The 20th Anniversary of the Environmental Trust Fund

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By Ben Nelson

Before and after pictures of the Republican River in Franklin County, Neb. (Twin Valley Weed Management)Born and raised in McCook, a small town in rural Nebraska, I have always tried to be a good steward to our land, air and water. I think most Nebraskans who have a rural background have a deep commitment to the environment. It may come from our dependence on the land for everything we have in a richly agriculture state that has some of the most beautiful, pristine scenery in America.

I believe our respect for nature is one of the reasons Nebraskans have so much common sense. “Look deep into nature, and then you will understand everything better.” Those are the words of Albert Einstein, and they certainly apply to Nebraskans and our care of the environment.

To protect and preserve Nebraska’s environment, I worked diligently with the Nebraska Chapter of The Nature Conservancy, natural resources districts and others to establish the Environmental Trust Fund, which I signed into law as governor to fund environmental projects.

Looking back to that time I can truthfully say it was one of my greatest legislative accomplishments during eight years as governor and 12 in the United States Senate.

That’s saying a lot because I have worked hard on a lot of important legislation over all those years that will impact Nebraskans and all Americans far into the future. This includes health care reform, a new headquarters for STRATCOM, a National Research Institute that connects the University of Nebraska to STRATCOM, reducing budgets, cutting taxes, new infrastructure throughout Nebraska and protecting the Platte River through a pact with Wyoming and Colorado, which I started as governor and moved through Congress as senator.

The campaign slogan during my first run for governor emphasized “The Three E’s” … Energy, Education and the Environment, and it wasn’t long after my election I put together a week-long environmental tour of the entire state to see what improvements were needed.

We visited many places during that tour, but one stop that stood out was the Rainwater Basin. It was in sad shape as most of the wetlands were drained at that time. The Rainwater Basin, in conjunction with the Platte River, provides one of the world’s greatest waterfowl migration spectacles with seven to nine million ducks and two to three million geese stopping in the Rainwater Basin every year. Much has been done in that area since that tour in 1991, and the recovery is going well.

It was during that tour that the concept of an environmental trust fund to finance needed improvements began to take shape.

It was designed for the purpose of conserving, enhancing and restoring the natural, physical and biological environment, including the air, land, groundwater, surface water, flora and fauna, prairies and forests, wildlife and habitat and natural areas of aesthetic or scenic value.

These are all worthy goals, but we had to figure out a way to fund it. During my campaign for governor, many Nebraskans told me they wanted to have a state lottery. They saw neighboring states drawing thousands of Nebraskans to purchase lottery tickets and asked why Nebraska couldn’t have a lottery of its own and reap the benefits.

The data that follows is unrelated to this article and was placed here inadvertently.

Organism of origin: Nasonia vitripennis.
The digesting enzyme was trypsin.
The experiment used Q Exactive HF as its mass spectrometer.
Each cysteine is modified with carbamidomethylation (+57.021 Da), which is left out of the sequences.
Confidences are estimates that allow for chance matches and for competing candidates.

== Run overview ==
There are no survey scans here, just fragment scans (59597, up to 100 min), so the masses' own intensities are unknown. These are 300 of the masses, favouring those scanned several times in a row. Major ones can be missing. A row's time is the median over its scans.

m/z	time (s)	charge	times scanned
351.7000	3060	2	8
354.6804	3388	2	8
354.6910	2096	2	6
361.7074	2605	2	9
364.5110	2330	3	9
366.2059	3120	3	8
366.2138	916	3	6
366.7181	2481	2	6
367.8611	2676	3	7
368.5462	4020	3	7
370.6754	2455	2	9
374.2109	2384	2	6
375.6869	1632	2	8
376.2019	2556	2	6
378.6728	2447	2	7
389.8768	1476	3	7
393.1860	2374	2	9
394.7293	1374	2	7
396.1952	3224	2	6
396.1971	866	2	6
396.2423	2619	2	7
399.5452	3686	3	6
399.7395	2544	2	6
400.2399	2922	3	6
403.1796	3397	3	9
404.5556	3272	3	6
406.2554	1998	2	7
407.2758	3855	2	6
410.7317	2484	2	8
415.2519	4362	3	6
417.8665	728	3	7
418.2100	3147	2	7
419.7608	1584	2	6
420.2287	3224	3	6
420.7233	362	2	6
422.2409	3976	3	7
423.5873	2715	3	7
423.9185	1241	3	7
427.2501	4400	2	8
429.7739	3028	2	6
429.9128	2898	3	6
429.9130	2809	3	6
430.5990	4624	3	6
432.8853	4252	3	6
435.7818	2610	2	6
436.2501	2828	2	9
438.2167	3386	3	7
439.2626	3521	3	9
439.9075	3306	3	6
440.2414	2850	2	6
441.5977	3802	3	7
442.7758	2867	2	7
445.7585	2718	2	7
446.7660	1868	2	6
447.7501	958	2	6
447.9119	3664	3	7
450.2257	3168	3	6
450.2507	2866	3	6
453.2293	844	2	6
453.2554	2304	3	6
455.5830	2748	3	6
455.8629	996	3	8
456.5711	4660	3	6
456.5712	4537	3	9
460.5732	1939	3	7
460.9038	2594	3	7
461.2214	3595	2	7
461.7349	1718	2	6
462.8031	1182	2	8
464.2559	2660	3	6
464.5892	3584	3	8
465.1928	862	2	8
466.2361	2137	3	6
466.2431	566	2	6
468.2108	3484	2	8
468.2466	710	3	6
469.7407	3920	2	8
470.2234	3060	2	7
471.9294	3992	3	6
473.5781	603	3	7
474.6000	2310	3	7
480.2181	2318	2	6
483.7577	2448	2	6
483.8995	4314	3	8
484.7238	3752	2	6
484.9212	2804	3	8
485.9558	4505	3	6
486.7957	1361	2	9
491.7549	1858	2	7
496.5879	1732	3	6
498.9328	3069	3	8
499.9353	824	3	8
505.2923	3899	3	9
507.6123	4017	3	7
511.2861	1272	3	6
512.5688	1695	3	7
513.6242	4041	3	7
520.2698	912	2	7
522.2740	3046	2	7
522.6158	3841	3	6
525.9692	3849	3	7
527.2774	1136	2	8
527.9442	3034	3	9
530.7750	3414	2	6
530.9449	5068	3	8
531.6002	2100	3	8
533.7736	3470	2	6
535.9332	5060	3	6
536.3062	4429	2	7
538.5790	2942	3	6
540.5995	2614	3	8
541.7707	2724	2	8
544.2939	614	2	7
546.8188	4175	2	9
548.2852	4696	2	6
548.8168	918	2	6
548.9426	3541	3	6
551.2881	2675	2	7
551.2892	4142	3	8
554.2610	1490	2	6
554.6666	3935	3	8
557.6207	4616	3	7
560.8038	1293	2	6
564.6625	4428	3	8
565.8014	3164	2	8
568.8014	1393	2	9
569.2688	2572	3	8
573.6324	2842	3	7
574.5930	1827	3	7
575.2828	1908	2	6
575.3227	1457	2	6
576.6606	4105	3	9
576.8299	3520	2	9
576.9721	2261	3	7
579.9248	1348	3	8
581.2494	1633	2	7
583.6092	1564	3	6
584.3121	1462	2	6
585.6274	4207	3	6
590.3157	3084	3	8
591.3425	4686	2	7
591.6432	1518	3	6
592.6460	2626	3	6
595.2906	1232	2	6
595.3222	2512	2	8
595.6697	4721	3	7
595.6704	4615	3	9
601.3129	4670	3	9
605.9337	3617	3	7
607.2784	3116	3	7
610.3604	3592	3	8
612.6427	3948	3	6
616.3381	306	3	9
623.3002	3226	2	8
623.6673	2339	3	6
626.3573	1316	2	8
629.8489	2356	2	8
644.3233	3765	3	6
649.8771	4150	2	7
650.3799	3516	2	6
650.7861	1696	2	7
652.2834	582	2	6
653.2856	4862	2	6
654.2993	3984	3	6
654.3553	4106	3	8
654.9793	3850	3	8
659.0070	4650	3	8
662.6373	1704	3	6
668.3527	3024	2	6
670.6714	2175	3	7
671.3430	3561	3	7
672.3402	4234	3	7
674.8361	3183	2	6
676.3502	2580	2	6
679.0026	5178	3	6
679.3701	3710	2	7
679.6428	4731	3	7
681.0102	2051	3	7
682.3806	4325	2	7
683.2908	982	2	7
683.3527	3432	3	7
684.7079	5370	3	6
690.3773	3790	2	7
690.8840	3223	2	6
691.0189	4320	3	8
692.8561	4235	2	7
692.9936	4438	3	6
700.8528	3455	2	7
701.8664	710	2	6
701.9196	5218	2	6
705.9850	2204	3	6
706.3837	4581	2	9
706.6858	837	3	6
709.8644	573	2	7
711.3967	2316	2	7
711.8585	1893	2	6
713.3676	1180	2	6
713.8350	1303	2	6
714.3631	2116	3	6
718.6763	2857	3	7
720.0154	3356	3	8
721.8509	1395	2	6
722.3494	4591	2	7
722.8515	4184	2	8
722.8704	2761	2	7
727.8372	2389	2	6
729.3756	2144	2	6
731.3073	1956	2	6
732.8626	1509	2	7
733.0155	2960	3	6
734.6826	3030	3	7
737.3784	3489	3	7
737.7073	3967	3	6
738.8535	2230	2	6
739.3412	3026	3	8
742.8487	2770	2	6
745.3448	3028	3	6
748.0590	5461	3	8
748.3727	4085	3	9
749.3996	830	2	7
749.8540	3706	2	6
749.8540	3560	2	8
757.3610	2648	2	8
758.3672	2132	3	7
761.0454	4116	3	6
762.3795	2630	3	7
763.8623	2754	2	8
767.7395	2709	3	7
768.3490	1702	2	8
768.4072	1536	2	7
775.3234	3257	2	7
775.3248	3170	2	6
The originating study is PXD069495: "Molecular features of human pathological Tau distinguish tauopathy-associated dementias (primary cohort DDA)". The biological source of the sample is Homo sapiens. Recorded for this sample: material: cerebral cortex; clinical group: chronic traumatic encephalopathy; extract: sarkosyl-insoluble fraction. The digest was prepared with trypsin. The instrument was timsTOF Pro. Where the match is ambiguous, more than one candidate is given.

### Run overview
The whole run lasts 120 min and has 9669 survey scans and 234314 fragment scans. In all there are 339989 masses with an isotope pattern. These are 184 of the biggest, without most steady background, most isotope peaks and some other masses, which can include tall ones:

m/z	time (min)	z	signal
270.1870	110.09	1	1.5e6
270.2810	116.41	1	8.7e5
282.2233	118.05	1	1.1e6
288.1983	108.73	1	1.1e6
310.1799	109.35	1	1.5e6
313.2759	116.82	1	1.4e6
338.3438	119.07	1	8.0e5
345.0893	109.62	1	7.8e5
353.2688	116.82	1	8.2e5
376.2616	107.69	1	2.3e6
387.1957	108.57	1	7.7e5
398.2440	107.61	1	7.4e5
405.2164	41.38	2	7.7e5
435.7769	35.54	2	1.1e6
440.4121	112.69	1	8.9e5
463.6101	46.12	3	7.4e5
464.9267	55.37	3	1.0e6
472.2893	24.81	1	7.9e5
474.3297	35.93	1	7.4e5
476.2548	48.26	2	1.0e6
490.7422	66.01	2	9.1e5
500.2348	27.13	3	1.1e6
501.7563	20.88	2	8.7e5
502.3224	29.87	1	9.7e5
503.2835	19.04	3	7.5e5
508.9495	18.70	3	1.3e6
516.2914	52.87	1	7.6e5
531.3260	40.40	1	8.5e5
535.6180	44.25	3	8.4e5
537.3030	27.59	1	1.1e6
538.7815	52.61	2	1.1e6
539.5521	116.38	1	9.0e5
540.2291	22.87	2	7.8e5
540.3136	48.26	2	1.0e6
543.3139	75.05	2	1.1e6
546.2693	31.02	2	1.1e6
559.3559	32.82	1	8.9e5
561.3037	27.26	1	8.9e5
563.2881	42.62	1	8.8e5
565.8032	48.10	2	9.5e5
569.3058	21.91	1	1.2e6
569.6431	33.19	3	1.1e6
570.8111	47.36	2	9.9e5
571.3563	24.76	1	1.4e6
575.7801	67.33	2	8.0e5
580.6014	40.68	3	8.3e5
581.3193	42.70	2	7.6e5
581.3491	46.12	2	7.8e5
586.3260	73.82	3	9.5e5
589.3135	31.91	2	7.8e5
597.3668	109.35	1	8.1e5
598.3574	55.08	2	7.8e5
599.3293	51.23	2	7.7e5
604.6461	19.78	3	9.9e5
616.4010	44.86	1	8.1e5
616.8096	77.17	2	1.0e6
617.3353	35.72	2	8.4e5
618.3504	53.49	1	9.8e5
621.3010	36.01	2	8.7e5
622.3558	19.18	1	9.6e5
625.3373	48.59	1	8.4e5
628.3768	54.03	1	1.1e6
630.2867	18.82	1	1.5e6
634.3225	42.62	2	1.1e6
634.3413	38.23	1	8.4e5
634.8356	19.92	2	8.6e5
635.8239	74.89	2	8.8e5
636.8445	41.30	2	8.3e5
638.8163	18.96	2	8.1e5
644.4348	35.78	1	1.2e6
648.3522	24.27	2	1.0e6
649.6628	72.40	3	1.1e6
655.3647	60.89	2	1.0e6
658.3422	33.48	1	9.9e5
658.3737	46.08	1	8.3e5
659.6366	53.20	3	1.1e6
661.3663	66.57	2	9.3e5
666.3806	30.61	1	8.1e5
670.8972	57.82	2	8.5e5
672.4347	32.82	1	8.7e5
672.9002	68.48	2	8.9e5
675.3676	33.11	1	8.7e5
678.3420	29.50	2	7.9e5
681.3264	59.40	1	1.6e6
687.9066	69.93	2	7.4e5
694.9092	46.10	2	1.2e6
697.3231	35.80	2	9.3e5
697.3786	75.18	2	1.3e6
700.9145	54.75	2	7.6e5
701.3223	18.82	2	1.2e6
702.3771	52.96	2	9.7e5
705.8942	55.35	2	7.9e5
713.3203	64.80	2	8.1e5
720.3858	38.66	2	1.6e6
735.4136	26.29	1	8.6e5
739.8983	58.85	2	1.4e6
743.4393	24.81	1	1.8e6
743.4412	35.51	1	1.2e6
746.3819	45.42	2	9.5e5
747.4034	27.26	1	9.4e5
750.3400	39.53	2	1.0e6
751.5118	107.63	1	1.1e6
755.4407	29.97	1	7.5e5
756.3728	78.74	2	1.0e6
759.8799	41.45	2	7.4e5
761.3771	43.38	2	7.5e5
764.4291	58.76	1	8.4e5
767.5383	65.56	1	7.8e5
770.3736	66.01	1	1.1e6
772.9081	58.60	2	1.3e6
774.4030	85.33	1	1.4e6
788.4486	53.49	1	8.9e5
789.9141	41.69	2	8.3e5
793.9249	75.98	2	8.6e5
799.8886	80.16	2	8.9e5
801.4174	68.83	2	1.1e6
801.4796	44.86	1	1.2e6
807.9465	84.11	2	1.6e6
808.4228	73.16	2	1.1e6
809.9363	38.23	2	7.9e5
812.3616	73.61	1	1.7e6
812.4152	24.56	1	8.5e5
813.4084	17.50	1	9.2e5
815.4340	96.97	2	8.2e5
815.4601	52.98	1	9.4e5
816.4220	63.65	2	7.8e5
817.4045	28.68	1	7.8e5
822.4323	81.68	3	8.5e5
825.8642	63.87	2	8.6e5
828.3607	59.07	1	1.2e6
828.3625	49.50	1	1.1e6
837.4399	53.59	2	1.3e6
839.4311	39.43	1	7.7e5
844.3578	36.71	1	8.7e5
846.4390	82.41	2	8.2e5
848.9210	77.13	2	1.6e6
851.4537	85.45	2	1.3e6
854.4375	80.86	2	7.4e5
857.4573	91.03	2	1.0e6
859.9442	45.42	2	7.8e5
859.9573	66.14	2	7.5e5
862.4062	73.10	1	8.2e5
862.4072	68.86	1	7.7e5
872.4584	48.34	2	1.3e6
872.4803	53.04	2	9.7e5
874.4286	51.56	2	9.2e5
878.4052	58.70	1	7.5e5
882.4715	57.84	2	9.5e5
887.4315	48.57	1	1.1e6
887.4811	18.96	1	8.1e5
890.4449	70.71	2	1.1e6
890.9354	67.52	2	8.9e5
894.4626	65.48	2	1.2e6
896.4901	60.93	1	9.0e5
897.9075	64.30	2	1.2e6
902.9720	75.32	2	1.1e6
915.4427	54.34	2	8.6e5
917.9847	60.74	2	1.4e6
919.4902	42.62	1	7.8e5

While many Nebraskans had told me on the campaign trail that they wanted a lottery, the best way to create one was to put it to a vote to see if a majority agreed, and they did. On Election Day in November 1992 an astounding 63 percent of Nebraskans voted in favor of a constitutional amendment to authorize creation of a lottery. The people had spoken and Nebraska was set to become the 37th state in the nation to have a lottery.

Proceeds from the lottery would go to fund worthwhile, charitable causes, including education, help for compulsive gamblers and the environment. The Environmental Trust Fund would receive 49.5 percent and the Education Innovation Fund would receive a similar amount. The Compulsive Gamblers Fund was also an important part of the proceeds with a 1 percent allocation. Nebraska voters passed Amendment Four in November 2004 to change the percentages and allot 10 percent to the Nebraska State Fair. At the present time, the Compulsive Gamblers Fund receives 1 percent plus the first $500,000 in funds proceeds each year.

It didn’t take long after the law was passed for stores statewide to begin selling lottery tickets. I can still remember standing outside a convenience store in Omaha, along with a battery of television cameras, waiting for the first ticket to be purchased.

Whether people like the lottery or not, few can argue with its benefits. It has funded more than 1,300 environmental projects or activities in all 93 counties. The Environmental Trust Board has approved some $178 million over the past 20 years for habitat, ground- and surface water, recycling, air quality, soil management, wildlife and even disposal of household chemicals.

Projects have been undertaken by schools, environmental nonprofits, cities, counties, natural resource districts, 4-H Clubs and more, all protecting and preserving the environment in one form or another.

I’ve been particularly impressed by the Trust Fund’s contribution to Lincoln’s new Union Plaza in the Antelope Valley project, which I helped along as Senator by directing federal funds to the overall project. Thanks to the Environmental Trust Fund, the plaza has green elements, trails, trees, water features and scenic views.

To this day Nebraskans still tell me that when they buy a lottery ticket, it’s a win-win situation no matter what happens. If they don’t become an instant millionaire, they don’t mind paying for a ticket because it’s going for a good cause—preserving natural Nebraska for future generations.

Immigration in Nebraska